HTSUS Tariff shift and/or other requirements

9404.90 The country of origin of a good classifiable under subheading 9404.90 is the country, territory, or insular possession in which the fabric comprising the good was formed by a fabric-making process.

As the fabric comprising both seat cushions is formed in a single country, that is, Canada, as per the terms of the tariff shift requirement, the country of origin of the kayak seat cushions is conferred in Canada.

You have also inquired as to the marking of these cushions, which are sold to the manufacturer of kayaks in the United States. Specifically, you ask if the marking of the shipping container rather than the individual items would be sufficient for origin marking purposes as the cushions are to be used in the production of a finished kayak in the United States. Section 134.35(b) of the Customs Regulations (CR) states:

Goods of a NAFTA Country. A good of a NAFTA country which is to be processed in the United States in a manner that would result in the good becoming a good of the United States under the NAFTA Marking Rules is excepted from marking. Unless the good is processed by the importer or on its behalf, the outermost container of the good shall be marked in accord with this part.

You have supplied detailed information on the manufacturing operations performed in the United States to produce a finished kayak. The seat cushions, as a result of the further processing performed in the U.S., become an article of U.S. origin under Part 102 of the regulations. Accordingly, the imported seat cushions, which are goods of a NAFTA country that become U.S. articles as a result of being further processed in the U.S., are excepted from marking and only the outermost containers are required to be marked with the country of origin "Canada."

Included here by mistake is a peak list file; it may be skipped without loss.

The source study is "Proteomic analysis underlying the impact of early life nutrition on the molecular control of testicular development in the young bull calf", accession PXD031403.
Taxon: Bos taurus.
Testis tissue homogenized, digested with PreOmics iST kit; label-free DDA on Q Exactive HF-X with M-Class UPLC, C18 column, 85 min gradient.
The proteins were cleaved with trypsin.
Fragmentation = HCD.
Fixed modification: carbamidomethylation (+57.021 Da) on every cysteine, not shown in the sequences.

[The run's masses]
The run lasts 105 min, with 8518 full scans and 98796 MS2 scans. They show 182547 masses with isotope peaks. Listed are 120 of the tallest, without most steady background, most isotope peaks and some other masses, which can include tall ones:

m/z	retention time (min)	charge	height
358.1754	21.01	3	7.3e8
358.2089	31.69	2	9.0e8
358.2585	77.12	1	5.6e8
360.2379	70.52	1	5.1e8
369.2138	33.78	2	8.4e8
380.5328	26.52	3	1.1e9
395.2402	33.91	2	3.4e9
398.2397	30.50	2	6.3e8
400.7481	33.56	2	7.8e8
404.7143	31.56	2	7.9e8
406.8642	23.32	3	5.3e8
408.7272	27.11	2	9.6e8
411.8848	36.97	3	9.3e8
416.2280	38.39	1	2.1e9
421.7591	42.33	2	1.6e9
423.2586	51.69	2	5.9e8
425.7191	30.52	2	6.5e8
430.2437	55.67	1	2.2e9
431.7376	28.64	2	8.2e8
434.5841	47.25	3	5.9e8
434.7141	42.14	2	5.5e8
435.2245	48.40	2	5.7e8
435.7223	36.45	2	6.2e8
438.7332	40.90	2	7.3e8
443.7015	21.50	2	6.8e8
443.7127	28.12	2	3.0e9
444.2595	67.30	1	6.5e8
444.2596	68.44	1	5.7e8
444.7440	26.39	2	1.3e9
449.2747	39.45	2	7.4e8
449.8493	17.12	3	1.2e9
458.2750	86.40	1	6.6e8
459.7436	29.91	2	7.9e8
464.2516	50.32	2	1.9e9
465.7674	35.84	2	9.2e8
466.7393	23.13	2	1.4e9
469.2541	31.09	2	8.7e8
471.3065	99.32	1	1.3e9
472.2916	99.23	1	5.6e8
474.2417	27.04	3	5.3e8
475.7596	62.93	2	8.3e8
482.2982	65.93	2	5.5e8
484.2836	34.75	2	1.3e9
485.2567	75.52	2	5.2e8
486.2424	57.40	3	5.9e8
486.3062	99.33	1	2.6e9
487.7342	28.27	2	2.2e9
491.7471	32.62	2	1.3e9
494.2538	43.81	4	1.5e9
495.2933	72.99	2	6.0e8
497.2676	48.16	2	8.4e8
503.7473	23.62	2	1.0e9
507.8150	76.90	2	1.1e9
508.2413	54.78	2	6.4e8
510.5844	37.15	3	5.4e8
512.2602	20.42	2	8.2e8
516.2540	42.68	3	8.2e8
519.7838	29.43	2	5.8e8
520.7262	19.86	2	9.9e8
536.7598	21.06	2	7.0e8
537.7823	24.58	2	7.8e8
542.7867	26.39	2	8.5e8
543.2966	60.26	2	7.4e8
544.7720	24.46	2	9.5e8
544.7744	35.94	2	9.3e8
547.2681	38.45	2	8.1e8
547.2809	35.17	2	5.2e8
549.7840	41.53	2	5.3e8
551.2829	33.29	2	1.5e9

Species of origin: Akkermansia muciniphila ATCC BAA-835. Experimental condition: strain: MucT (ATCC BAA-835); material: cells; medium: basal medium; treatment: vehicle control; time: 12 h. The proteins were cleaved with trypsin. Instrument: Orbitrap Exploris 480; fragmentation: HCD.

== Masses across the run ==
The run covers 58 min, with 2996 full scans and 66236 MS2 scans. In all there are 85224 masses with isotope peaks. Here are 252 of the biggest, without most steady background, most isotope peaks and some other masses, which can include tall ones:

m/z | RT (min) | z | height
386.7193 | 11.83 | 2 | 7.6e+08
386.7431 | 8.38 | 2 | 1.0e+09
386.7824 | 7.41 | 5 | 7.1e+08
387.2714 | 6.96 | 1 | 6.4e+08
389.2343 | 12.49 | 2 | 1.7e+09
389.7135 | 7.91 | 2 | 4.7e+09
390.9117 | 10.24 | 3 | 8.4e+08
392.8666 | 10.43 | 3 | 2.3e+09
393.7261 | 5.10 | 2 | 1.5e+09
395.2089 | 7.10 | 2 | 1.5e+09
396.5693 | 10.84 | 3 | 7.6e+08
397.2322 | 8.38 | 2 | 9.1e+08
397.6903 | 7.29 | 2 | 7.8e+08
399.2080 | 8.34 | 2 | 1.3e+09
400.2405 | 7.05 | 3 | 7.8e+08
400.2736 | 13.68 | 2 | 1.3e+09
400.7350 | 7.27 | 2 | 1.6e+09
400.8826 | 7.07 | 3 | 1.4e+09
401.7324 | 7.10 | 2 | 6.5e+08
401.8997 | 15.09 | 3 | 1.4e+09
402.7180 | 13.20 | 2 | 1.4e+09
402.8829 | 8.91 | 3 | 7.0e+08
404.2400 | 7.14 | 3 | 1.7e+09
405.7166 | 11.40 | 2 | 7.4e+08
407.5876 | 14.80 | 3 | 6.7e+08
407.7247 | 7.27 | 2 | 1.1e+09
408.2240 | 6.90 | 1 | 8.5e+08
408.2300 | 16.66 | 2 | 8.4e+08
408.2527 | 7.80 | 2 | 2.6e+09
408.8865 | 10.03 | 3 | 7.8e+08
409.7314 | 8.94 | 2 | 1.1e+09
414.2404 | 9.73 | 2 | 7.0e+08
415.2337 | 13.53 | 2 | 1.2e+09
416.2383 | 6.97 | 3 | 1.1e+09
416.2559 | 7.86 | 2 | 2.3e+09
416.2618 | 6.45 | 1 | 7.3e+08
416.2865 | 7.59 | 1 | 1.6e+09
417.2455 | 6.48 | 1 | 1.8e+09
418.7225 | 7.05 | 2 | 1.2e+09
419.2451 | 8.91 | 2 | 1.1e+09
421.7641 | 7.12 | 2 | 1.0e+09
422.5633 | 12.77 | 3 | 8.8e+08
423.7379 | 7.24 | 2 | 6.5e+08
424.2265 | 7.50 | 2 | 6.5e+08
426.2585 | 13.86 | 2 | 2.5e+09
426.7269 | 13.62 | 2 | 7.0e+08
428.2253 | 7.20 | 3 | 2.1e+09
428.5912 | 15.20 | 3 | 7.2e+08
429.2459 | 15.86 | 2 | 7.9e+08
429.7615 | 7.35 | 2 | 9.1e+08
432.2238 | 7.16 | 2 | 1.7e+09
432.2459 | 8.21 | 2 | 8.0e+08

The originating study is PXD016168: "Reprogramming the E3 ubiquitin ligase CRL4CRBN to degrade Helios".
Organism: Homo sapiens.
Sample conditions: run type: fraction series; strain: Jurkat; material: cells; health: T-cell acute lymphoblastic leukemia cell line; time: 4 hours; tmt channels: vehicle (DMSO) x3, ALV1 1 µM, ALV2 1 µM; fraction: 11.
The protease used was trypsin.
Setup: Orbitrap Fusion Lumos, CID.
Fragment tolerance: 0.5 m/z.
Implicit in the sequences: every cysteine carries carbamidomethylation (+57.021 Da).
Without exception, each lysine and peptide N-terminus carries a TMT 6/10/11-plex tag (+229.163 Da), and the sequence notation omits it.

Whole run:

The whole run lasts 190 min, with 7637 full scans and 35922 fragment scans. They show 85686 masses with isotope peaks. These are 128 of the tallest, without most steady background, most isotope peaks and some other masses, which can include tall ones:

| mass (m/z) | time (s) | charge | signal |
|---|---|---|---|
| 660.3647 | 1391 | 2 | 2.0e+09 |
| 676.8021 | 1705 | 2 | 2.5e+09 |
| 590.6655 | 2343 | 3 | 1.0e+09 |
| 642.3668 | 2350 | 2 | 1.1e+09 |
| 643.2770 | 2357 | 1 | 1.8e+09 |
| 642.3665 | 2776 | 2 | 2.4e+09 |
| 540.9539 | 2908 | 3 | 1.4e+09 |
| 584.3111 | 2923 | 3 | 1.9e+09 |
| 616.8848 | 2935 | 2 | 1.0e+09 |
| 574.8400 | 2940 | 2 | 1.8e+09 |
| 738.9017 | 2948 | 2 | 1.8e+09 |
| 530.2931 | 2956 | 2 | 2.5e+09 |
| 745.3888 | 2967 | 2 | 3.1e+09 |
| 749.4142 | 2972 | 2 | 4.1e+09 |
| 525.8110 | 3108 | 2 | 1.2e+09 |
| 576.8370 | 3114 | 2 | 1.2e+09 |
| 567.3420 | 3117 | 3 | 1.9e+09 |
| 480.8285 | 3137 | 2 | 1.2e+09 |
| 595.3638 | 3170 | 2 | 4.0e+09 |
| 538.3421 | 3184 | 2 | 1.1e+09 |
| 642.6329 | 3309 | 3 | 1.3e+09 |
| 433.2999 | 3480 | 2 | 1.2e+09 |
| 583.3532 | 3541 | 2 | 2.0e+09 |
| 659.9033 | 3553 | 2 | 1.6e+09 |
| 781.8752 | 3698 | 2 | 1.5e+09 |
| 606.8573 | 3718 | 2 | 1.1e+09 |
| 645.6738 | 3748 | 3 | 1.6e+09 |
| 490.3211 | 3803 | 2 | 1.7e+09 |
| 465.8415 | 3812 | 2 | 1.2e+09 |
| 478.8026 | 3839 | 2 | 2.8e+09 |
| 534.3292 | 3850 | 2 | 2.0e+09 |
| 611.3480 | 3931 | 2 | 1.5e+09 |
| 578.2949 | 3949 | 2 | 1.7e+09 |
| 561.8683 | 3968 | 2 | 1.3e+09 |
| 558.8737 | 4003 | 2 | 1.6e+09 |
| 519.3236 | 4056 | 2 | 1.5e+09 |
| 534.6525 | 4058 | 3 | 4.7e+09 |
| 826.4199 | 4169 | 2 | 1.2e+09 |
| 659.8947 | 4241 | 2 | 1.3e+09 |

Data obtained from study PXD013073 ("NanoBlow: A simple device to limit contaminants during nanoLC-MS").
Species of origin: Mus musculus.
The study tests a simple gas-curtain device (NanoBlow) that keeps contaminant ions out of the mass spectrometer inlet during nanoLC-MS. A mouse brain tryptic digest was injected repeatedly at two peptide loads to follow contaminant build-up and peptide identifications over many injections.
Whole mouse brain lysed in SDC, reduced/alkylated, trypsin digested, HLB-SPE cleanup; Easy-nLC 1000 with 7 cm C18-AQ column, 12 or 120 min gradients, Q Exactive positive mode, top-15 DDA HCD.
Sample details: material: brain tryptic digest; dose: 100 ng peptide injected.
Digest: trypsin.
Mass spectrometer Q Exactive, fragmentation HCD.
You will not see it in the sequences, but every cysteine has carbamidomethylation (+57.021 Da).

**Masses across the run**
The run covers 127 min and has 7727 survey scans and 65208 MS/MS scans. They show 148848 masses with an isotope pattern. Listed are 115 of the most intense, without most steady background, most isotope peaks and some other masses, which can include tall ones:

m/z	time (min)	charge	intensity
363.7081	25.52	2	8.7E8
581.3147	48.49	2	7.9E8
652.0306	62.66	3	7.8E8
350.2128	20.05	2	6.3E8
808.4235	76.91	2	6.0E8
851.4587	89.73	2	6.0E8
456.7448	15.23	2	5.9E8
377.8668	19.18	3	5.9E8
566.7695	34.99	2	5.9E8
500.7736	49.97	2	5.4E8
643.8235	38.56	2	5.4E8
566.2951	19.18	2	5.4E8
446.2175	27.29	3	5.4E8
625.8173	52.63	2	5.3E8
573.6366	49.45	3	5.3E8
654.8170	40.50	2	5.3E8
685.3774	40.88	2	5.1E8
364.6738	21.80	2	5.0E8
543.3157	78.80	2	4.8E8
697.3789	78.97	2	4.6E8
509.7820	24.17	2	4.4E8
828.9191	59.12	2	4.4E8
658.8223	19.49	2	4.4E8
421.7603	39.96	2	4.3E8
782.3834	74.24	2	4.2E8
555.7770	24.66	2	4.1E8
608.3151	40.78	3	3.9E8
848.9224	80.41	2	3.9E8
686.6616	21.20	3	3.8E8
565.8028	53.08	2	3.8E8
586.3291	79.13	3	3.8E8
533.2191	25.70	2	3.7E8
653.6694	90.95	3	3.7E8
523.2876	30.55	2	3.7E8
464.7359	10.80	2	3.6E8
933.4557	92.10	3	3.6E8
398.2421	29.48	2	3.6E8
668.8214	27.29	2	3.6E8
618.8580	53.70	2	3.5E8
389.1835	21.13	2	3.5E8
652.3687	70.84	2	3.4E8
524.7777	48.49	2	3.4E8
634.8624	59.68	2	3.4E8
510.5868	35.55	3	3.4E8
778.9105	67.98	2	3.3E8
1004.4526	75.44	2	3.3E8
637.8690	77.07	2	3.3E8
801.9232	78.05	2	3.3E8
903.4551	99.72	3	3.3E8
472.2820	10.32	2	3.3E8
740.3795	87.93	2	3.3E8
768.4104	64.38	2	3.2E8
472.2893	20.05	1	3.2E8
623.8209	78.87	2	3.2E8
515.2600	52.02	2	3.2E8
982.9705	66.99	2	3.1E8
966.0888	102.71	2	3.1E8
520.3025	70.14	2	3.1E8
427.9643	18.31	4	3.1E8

The country of origin of the kayak seat cushions is Canada. The cushions are entitled to the NAFTA "CA" duty rate of Free upon compliance with all applicable laws, regulations and agreements.

The holding set forth above applies only to the specific factual situation and merchandise identified in the ruling request. This position is clearly set forth in section 19 CFR 181.100(a)(2). This section states that a ruling letter, either directly, by reference, or by implication, is accurate and complete in every material respect.

This ruling is being issued under the provisions of Part 181 of the Customs Regulations (19 C.F.R. 181). Should it be subsequently determined that the information furnished is not complete and does not comply with 19 CFR 181.100(a)(2), the ruling will be subject to modification or revocation. In the event there is a change in the facts previously furnished, this may affect the determination of country of origin. Accordingly, if there is any change in the facts submitted to Customs, it is recommended that a new ruling request be submitted.

A copy of the ruling or the control number indicated above should be provided with the entry documents filed at the time this merchandise is imported. If you have any questions regarding the ruling, contact National Import Specialist John Hansen at 637-733-3043.


Robert B. Swierupski